The Official Blog for ENGL 41416.

By MaryKate Schwerdt

The censorship of woman is to deny her participation in the cultural sphere. Since writing is immortal and it is the backbone of history, it is denying woman’s involvement in history. To deny the history of woman is to deny her existence.
Writing is so critical because it is the most sophisticated immortal manifestation of thought. To speak amongst and/or to the patriarchy is silly, but writing is dangerous. One must be taught to write; it is a skill. Because of this, the act of writing, for woman, evolves from place marking to forcing oppressors to acknowledge equality. The act of writing says, “I experienced this. I know about this. I have thoughts and feelings to express about this. I am just as capable as man to do so.”
Writing is a physical act, making the censorship of it all the more tangible. One takes hold of the pen, lowers it to paper, and moves it in various directions until the marks form letters that form sentences that form ideas. Through the movement of the pen, one’s insides come out. Cixous relevantly states, “Censor the body and you sensor breath and speech at the same time.” To sensor the physical act of writing, is to censor the writer’s act of being. This censorship stops the exhale of ideas, and the body dies.
To overcome these hurdles is no simple task. Woman is not a class. She is dispersed on the wealth spectrum, lives all over the world under various regimes, she has everything to lose, she has nothing to lose, she is only fighting this battle, she is fighting several. Cixous adamantly declares that women should write for other women to form a “unique empire” that unites woman and her various struggles. Anzaldúa blatantly answers Cixous’ call by writing letters to female minority writers, those who are facing race and sex struggles, and because of those, probably a class struggle too. In the opening paragraph of one of her letters she says, “As I grope for words and a voice to speak of writing, I stare at my brown hand clenching the pen and think of you thousands of miles away clutching your pen. You are not alone.” This is an outreach of solidarity to women who are trying to be shut up for a multitude of reasons. Anzaldúa is not only telling her hermanas to write, she is telling them to write of themselves, not to conform to the stiff rules of white patriarchal academia that does not and will not commend it.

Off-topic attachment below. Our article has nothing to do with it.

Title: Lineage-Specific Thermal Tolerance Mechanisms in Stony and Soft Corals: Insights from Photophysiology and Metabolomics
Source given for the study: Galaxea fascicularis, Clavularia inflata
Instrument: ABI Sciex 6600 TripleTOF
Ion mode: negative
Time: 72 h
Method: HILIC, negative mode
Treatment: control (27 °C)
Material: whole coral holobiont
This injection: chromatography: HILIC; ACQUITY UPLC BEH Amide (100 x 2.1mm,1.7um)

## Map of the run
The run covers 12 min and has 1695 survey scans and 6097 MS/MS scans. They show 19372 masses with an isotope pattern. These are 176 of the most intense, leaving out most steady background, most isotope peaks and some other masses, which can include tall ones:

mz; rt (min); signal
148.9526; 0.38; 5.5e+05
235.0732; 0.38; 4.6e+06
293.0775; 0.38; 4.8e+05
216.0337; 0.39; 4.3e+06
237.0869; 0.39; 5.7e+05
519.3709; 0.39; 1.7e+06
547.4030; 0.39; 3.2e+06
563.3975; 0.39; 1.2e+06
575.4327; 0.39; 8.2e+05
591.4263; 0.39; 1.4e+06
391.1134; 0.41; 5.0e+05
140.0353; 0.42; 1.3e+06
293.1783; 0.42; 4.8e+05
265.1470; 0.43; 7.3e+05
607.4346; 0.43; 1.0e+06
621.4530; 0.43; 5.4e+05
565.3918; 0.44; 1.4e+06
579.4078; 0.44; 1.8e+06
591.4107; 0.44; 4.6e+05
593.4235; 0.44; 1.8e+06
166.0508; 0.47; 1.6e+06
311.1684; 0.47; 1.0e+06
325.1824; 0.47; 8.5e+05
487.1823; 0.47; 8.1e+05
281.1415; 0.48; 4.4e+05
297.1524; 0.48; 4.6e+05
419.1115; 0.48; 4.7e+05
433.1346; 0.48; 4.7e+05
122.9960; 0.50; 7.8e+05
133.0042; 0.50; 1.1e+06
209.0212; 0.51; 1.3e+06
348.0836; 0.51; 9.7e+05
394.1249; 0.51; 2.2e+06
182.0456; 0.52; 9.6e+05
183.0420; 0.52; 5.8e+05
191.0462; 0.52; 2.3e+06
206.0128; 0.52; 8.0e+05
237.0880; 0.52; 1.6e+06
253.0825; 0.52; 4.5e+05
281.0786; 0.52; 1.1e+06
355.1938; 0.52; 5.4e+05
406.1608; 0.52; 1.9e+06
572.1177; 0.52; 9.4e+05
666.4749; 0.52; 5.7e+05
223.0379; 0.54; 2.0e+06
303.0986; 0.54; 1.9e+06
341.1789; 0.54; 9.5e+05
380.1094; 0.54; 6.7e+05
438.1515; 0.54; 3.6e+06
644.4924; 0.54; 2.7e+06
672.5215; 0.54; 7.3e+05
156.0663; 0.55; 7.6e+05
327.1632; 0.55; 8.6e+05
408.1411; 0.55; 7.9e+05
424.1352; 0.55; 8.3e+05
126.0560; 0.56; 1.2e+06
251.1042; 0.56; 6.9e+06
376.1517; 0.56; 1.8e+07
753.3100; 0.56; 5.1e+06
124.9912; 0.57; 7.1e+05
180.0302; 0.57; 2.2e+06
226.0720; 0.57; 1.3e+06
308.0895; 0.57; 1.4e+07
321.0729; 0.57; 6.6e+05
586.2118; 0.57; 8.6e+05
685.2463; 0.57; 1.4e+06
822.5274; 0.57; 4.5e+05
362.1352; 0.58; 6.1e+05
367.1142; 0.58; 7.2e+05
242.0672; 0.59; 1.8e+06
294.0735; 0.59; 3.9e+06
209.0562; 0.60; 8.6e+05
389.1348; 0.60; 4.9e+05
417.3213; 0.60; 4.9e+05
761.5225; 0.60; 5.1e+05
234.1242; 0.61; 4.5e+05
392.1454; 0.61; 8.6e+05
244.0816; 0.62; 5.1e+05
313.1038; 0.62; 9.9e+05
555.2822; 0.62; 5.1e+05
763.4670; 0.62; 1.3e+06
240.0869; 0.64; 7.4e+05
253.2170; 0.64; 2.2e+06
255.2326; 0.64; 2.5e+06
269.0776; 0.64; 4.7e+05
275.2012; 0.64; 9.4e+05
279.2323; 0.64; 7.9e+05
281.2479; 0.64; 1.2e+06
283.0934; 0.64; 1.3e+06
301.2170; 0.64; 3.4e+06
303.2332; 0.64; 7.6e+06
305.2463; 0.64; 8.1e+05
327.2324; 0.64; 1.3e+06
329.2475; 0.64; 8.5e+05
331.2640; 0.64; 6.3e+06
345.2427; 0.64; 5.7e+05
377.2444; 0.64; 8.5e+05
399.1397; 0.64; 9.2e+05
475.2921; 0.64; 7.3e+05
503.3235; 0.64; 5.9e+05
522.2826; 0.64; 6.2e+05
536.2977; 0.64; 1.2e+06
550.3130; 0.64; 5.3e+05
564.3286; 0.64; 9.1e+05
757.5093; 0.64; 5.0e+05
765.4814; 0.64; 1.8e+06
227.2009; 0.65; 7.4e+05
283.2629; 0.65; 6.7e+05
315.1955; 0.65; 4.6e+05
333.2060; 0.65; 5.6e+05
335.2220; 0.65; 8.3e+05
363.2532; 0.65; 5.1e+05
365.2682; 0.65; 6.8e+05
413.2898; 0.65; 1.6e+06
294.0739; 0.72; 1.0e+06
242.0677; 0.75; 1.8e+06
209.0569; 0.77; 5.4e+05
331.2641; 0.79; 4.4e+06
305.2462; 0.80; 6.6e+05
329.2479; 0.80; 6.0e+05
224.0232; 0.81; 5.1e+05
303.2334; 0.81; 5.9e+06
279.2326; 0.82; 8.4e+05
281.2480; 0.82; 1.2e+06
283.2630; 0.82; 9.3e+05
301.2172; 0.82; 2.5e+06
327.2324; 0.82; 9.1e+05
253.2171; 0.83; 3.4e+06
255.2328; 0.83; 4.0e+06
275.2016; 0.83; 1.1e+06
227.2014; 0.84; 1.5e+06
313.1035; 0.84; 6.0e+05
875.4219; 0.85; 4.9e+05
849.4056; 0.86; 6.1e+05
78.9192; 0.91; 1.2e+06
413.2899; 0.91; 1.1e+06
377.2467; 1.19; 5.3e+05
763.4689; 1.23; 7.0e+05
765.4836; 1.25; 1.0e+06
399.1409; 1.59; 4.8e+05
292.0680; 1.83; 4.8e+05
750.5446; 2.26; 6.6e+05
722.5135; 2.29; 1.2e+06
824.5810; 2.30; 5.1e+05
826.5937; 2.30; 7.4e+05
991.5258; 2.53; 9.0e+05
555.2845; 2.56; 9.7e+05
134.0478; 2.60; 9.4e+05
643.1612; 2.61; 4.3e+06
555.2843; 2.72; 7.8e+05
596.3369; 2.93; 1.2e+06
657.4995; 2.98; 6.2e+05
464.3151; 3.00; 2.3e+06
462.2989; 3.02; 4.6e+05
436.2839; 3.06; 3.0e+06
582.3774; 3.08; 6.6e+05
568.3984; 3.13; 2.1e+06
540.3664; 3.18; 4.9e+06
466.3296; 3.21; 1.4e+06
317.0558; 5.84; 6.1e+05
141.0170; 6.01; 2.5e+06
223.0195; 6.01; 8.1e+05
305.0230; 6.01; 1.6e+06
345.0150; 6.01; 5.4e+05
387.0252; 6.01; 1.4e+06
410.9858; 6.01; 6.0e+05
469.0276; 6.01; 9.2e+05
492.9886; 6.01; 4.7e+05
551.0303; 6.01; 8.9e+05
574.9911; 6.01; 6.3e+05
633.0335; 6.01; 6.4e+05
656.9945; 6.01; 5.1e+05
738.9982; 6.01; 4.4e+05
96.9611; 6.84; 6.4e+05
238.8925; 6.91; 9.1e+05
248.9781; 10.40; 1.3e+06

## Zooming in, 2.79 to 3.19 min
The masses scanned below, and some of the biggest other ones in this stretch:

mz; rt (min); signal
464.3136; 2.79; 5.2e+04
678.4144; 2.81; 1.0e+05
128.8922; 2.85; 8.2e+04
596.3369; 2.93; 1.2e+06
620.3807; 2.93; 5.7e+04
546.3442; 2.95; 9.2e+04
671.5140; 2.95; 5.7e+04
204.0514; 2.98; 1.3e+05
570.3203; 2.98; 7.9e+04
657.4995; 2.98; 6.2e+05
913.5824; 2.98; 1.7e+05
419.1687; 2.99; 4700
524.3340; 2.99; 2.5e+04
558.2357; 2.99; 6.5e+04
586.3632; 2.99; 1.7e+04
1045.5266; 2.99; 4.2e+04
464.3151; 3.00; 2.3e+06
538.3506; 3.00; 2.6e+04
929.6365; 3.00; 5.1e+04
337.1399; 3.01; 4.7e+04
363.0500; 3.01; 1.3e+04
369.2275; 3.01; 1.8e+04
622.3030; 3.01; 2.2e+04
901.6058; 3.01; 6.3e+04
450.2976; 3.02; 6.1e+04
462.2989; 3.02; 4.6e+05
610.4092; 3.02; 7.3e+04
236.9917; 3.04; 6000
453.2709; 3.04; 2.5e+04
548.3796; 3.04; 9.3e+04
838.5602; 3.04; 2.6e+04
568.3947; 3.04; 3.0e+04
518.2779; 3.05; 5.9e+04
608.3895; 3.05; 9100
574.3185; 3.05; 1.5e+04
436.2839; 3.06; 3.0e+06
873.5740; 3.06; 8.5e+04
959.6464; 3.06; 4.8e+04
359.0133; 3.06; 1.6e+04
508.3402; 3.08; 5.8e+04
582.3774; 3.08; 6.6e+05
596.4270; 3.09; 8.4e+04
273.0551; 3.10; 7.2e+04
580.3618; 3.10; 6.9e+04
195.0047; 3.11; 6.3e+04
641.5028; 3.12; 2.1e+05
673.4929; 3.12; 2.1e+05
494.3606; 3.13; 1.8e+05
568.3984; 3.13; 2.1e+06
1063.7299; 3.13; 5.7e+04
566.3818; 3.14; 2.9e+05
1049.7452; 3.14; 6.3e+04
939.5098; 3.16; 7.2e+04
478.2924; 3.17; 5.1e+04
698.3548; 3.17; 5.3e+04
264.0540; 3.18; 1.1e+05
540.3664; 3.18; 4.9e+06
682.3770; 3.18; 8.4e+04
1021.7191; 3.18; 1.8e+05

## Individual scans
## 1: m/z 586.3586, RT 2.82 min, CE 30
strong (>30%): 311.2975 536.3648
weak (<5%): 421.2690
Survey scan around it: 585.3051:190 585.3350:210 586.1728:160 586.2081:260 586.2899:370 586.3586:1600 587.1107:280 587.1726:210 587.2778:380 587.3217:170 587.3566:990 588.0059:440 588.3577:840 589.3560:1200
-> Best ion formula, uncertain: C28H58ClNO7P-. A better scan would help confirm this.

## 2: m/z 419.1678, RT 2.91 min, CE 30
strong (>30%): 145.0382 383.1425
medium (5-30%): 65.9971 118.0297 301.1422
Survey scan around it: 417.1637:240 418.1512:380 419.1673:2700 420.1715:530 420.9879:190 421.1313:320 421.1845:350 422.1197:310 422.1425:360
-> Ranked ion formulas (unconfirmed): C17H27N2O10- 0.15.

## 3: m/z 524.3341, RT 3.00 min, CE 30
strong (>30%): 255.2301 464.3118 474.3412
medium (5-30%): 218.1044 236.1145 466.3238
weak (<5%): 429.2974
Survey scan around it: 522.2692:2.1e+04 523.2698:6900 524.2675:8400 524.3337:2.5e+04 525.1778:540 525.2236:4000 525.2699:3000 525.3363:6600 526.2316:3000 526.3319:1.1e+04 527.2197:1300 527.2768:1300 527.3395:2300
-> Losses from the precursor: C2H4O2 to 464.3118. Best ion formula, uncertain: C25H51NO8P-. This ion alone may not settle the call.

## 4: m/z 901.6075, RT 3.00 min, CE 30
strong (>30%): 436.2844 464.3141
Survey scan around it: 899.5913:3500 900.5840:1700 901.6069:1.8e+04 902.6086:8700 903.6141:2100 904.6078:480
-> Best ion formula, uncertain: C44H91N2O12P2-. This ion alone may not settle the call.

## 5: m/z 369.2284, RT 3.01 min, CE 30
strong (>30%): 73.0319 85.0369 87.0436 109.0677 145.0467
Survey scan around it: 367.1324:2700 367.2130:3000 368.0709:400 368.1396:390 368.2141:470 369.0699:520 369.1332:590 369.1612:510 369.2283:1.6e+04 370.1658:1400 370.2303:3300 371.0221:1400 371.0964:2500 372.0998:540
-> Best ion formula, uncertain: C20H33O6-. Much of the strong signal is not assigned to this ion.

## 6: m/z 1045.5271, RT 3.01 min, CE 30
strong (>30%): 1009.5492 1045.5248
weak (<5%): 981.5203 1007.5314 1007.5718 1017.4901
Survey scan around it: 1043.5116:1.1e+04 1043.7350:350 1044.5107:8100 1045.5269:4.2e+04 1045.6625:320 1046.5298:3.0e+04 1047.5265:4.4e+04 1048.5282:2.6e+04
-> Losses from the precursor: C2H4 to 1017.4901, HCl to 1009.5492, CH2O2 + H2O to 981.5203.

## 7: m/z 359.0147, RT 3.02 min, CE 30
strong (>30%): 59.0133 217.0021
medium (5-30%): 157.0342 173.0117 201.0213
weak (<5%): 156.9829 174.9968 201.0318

This is a powerful deep message that encourages complete anarchy using only pen. Instead of trying to infiltrate the literary establishment, create a new one. One that the oppressors will have to conform to in order to understand. “What validates us as humans validates us as writers,” Anzaldúa says, echoing Cixous. Woman does not need a go-ahead to write, all she has to do is write to exhale her ideas and emotions into a new, ever growing community that strives for and thrives on equality.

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